There is a so-called ‘black box’ problem – understanding the actual organization and operation of AI. The information is distributed across their neurons in neural networks, and researchers do not know where it is stored (Lillian, Meyes, and Meisen, 2018). Although biological neural networks need more investigation, two crucial characteristics of their organization could clarify that of AI neural networks. First, the brain can function even if large areas of neurons are destroyed (Lillian, Meyes, and Meisen, 2018). The brain’s resilience was shown in the previously discussed case of Phineas Gage. The second fact is that the brain tends to specialize in the performance of different operations: in human bodies, every part is mapped to a certain brain area. These findings are utilized both in neuroscience and AI studies. For example, neuroscientists used ablation to understand neuron specialization (Lillian, Meyes, and Meisen, 2018). Likewise, these studies are applied to neural networks to analyze their characteristics.
The ability of neural networks to work with incomplete information is used for business predictions and statistics. According to Ahmed, the possible applications are noise reduction, classification, pattern recognition, and estimates (2019). Nowadays, AI learns to diagnose patients, building associations from accessible databases. The flowchart-based approach involves supplying a large amount of data on symptoms into networks (Amisha, Pathania, and Rathaur, 2019). The database approach is based on the principle of deep learning: it includes learning to recognize specific patterns with the application of repetitive algorithms (Amisha, Pathania, and Rathaur, 2019). For example, with the help of modern neuroimaging techniques, Van Horn et al. estimated the damage to Gage’s white matter and found out that it was more corresponding to his mental changes than gray matter damage (2012). They used an open database to compare a standardized model of a right-handed 25–36-aged male to the model of Gage’s brain with the trajectory of the rod (2012). The implications of their study could be valuable in deep learning of AI to measure the possible scope of damage and prognosis of the clinical outcome in patients with brain trauma.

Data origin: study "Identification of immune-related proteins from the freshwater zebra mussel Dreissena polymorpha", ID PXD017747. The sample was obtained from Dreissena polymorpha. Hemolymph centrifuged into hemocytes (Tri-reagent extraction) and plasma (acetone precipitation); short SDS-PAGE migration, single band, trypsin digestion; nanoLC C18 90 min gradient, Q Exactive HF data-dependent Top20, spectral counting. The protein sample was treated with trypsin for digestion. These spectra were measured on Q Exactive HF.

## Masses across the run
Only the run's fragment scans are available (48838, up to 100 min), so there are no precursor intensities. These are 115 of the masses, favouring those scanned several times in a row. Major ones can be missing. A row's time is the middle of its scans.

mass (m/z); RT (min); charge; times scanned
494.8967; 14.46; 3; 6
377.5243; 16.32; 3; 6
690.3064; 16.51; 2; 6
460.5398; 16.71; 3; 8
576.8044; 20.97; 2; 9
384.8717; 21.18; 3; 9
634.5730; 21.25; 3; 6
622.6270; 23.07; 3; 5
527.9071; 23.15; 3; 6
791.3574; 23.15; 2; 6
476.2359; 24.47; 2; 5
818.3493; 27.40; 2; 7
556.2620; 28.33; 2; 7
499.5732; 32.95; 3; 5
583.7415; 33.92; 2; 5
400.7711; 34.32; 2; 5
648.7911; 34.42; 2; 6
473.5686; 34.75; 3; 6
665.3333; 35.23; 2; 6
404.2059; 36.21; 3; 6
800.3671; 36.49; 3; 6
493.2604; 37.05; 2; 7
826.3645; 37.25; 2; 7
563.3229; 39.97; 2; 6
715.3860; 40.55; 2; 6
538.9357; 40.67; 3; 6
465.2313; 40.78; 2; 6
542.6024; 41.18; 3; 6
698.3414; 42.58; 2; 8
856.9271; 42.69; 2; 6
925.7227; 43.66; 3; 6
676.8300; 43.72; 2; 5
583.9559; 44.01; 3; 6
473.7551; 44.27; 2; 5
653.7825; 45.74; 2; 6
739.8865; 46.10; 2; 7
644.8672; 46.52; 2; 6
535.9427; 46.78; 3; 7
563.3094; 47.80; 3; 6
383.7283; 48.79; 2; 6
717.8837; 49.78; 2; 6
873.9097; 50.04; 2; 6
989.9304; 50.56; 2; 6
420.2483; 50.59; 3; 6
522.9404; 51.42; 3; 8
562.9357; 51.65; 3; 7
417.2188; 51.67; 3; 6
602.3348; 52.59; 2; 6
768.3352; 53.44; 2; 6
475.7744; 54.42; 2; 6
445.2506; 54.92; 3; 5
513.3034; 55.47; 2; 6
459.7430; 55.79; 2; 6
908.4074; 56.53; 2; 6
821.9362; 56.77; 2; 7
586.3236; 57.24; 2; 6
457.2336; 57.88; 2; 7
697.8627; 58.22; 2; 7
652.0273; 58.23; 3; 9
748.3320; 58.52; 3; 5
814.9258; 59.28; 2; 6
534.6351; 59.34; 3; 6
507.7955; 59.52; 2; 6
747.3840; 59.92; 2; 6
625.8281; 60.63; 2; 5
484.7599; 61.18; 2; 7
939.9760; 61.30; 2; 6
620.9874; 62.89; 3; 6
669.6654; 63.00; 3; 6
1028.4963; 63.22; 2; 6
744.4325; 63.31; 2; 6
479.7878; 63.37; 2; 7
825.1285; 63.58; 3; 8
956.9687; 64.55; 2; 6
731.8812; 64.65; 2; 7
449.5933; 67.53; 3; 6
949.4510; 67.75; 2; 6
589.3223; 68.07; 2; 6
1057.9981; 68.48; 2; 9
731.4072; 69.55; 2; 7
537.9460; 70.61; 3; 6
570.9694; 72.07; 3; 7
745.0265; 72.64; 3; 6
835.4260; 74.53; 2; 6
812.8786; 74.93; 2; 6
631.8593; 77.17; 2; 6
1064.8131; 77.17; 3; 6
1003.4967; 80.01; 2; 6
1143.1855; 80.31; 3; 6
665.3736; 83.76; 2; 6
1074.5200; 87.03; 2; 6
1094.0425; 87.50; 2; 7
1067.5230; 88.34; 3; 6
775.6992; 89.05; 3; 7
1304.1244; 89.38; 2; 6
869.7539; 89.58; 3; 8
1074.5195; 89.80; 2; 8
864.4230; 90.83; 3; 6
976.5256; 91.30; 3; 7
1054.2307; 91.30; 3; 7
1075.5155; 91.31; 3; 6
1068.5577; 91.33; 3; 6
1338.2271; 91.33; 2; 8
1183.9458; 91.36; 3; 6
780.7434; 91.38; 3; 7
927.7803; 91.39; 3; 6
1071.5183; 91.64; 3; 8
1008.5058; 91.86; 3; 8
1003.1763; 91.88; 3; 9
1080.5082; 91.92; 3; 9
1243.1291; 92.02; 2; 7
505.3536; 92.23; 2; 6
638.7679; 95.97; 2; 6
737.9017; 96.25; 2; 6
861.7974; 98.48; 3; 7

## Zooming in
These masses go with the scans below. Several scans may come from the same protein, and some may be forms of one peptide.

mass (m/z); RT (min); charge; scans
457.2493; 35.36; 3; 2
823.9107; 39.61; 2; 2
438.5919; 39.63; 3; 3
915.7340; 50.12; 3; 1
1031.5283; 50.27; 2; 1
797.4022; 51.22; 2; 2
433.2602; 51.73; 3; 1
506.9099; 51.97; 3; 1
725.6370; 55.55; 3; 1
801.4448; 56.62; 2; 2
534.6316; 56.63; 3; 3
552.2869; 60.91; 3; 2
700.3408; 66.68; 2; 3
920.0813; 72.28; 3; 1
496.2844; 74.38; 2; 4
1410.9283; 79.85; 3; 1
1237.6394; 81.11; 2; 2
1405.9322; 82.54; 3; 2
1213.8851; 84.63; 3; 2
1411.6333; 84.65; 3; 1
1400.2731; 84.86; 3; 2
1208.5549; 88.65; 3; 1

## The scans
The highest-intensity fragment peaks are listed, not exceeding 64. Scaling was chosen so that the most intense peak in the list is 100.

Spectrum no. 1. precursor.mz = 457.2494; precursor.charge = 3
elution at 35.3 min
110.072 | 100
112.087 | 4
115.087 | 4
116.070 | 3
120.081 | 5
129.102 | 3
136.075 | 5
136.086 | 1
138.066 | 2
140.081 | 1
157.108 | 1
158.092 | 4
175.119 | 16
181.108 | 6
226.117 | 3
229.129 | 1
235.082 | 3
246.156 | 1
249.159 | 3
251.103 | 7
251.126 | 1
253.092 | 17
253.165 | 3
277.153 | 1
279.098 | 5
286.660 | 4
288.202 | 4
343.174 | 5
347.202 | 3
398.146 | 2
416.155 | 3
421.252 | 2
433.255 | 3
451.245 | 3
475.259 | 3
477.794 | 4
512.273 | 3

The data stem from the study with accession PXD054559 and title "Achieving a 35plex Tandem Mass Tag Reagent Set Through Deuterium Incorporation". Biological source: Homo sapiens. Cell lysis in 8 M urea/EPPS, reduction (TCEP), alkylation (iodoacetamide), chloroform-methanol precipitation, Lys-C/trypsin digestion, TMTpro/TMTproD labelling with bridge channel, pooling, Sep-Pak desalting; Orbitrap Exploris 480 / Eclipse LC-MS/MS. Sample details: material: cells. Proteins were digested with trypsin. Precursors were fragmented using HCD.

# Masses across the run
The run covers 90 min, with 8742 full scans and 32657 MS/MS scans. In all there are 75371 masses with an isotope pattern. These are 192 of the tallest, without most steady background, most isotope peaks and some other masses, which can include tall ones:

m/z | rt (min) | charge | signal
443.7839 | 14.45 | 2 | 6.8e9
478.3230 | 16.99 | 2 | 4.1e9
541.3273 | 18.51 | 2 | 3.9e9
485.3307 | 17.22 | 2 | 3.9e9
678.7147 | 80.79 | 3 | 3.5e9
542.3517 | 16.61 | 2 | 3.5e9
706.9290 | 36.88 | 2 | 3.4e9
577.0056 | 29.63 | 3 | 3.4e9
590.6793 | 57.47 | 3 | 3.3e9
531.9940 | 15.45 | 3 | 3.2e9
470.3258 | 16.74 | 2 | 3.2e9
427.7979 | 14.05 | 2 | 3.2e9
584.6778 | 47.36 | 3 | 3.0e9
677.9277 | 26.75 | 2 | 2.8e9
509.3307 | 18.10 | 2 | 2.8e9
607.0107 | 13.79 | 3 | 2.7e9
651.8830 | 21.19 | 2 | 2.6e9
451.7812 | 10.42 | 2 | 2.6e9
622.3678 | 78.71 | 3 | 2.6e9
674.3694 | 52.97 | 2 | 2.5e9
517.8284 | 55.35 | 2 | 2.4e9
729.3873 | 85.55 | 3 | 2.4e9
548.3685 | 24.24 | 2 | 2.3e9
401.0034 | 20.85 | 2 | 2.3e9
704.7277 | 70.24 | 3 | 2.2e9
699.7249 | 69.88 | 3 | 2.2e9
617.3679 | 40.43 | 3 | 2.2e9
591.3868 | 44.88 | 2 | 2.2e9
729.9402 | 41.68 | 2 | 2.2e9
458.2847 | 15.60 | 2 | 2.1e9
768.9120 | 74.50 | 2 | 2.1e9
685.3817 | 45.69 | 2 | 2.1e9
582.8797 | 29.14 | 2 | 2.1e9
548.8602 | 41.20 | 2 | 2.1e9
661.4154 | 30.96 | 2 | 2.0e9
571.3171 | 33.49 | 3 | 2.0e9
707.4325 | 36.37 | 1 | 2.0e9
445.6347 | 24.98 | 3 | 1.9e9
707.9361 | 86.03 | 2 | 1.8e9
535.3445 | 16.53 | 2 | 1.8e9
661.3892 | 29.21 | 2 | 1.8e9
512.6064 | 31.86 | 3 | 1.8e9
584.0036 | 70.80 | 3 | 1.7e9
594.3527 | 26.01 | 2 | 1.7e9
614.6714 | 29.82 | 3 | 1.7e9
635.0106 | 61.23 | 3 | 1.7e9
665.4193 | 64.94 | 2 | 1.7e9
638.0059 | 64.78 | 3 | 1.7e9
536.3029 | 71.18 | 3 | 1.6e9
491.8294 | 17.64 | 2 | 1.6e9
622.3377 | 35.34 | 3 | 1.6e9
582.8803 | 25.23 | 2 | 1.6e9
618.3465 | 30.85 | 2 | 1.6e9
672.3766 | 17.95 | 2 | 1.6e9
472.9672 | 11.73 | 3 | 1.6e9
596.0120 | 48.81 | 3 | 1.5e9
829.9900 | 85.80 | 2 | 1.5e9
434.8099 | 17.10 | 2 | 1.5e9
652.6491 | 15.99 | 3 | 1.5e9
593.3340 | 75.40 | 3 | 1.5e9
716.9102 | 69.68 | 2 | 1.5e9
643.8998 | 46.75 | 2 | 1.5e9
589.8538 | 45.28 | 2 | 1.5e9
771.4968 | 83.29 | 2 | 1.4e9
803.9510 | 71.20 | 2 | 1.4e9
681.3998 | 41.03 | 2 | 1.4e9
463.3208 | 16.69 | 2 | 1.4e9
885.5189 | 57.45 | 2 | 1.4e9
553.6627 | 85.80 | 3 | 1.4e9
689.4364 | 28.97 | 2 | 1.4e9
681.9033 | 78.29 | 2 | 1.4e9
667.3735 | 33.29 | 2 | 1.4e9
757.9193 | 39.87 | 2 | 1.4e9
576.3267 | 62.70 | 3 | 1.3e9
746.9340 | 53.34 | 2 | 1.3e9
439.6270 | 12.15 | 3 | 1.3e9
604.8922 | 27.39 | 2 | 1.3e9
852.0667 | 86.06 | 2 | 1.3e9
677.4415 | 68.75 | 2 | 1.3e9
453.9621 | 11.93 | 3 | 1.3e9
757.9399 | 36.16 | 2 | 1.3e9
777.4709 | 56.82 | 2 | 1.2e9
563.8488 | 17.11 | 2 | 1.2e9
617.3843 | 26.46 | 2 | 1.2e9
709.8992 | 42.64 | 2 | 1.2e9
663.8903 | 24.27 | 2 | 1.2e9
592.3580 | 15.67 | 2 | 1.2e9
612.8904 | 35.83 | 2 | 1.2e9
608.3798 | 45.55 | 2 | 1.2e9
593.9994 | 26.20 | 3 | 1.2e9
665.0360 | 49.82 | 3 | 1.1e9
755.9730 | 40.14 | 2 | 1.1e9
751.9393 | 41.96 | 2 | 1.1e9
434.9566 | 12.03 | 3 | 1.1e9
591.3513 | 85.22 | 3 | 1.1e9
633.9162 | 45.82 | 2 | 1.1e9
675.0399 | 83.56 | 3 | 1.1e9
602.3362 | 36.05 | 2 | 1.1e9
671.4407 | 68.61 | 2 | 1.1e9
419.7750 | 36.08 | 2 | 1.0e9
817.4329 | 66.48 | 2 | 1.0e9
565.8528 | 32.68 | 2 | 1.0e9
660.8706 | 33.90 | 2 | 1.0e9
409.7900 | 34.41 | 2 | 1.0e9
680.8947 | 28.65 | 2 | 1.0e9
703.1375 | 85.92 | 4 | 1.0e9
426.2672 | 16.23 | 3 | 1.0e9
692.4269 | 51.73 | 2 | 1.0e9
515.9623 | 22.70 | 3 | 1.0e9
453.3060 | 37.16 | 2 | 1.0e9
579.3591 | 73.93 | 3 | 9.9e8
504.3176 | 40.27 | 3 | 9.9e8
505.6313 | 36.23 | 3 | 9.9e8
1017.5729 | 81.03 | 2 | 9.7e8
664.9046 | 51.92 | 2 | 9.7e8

Neural networks are models of biological processes that occur in the human brain. We owe them the appearance of impressive results in speech and image recognition, medical diagnoses, etc. Further development of AI depends on neuroscience achievements: the structure of modern neural networks is still less complicated than a rat’s brain. That development could be intensive – with the introduction of more sophisticated systems, or extensive, with the growing number of applications based on existing studies and statistics.
Ahmed, M.K. (2019) ‘Neural networks in business applications.’ Journal of Engineering and Applied Sciences, 14(13), pp.4491-4500. Web.
Amisha, P.M., Pathania, M. and Rathaur, V.K. (2019) ‘Overview of artificial intelligence in medicine.’ Journal of Family Medicine and Primary Care, 8(7), pp. 2328–2331.
Lillian, P.E., Meyes, R. and Meisen, T. (2018) ‘Ablation of a robot’s brain: neural networks under a knife.’ Web.
Phineas Gage. (2021) Web.
Van Horn, J.D. et al. (2012) ‘Mapping connectivity damage in the case of Phineas Gage’, PloS one, 7(5). Web.
Voinea, A.I. et al. (2021). ‘A tale of two frontal lobes. Clinical perspectives of cortical interconnectivity’. BRAIN. Broad Research in Artificial Intelligence and Neuroscience, 11(3), pp.127-136. Web.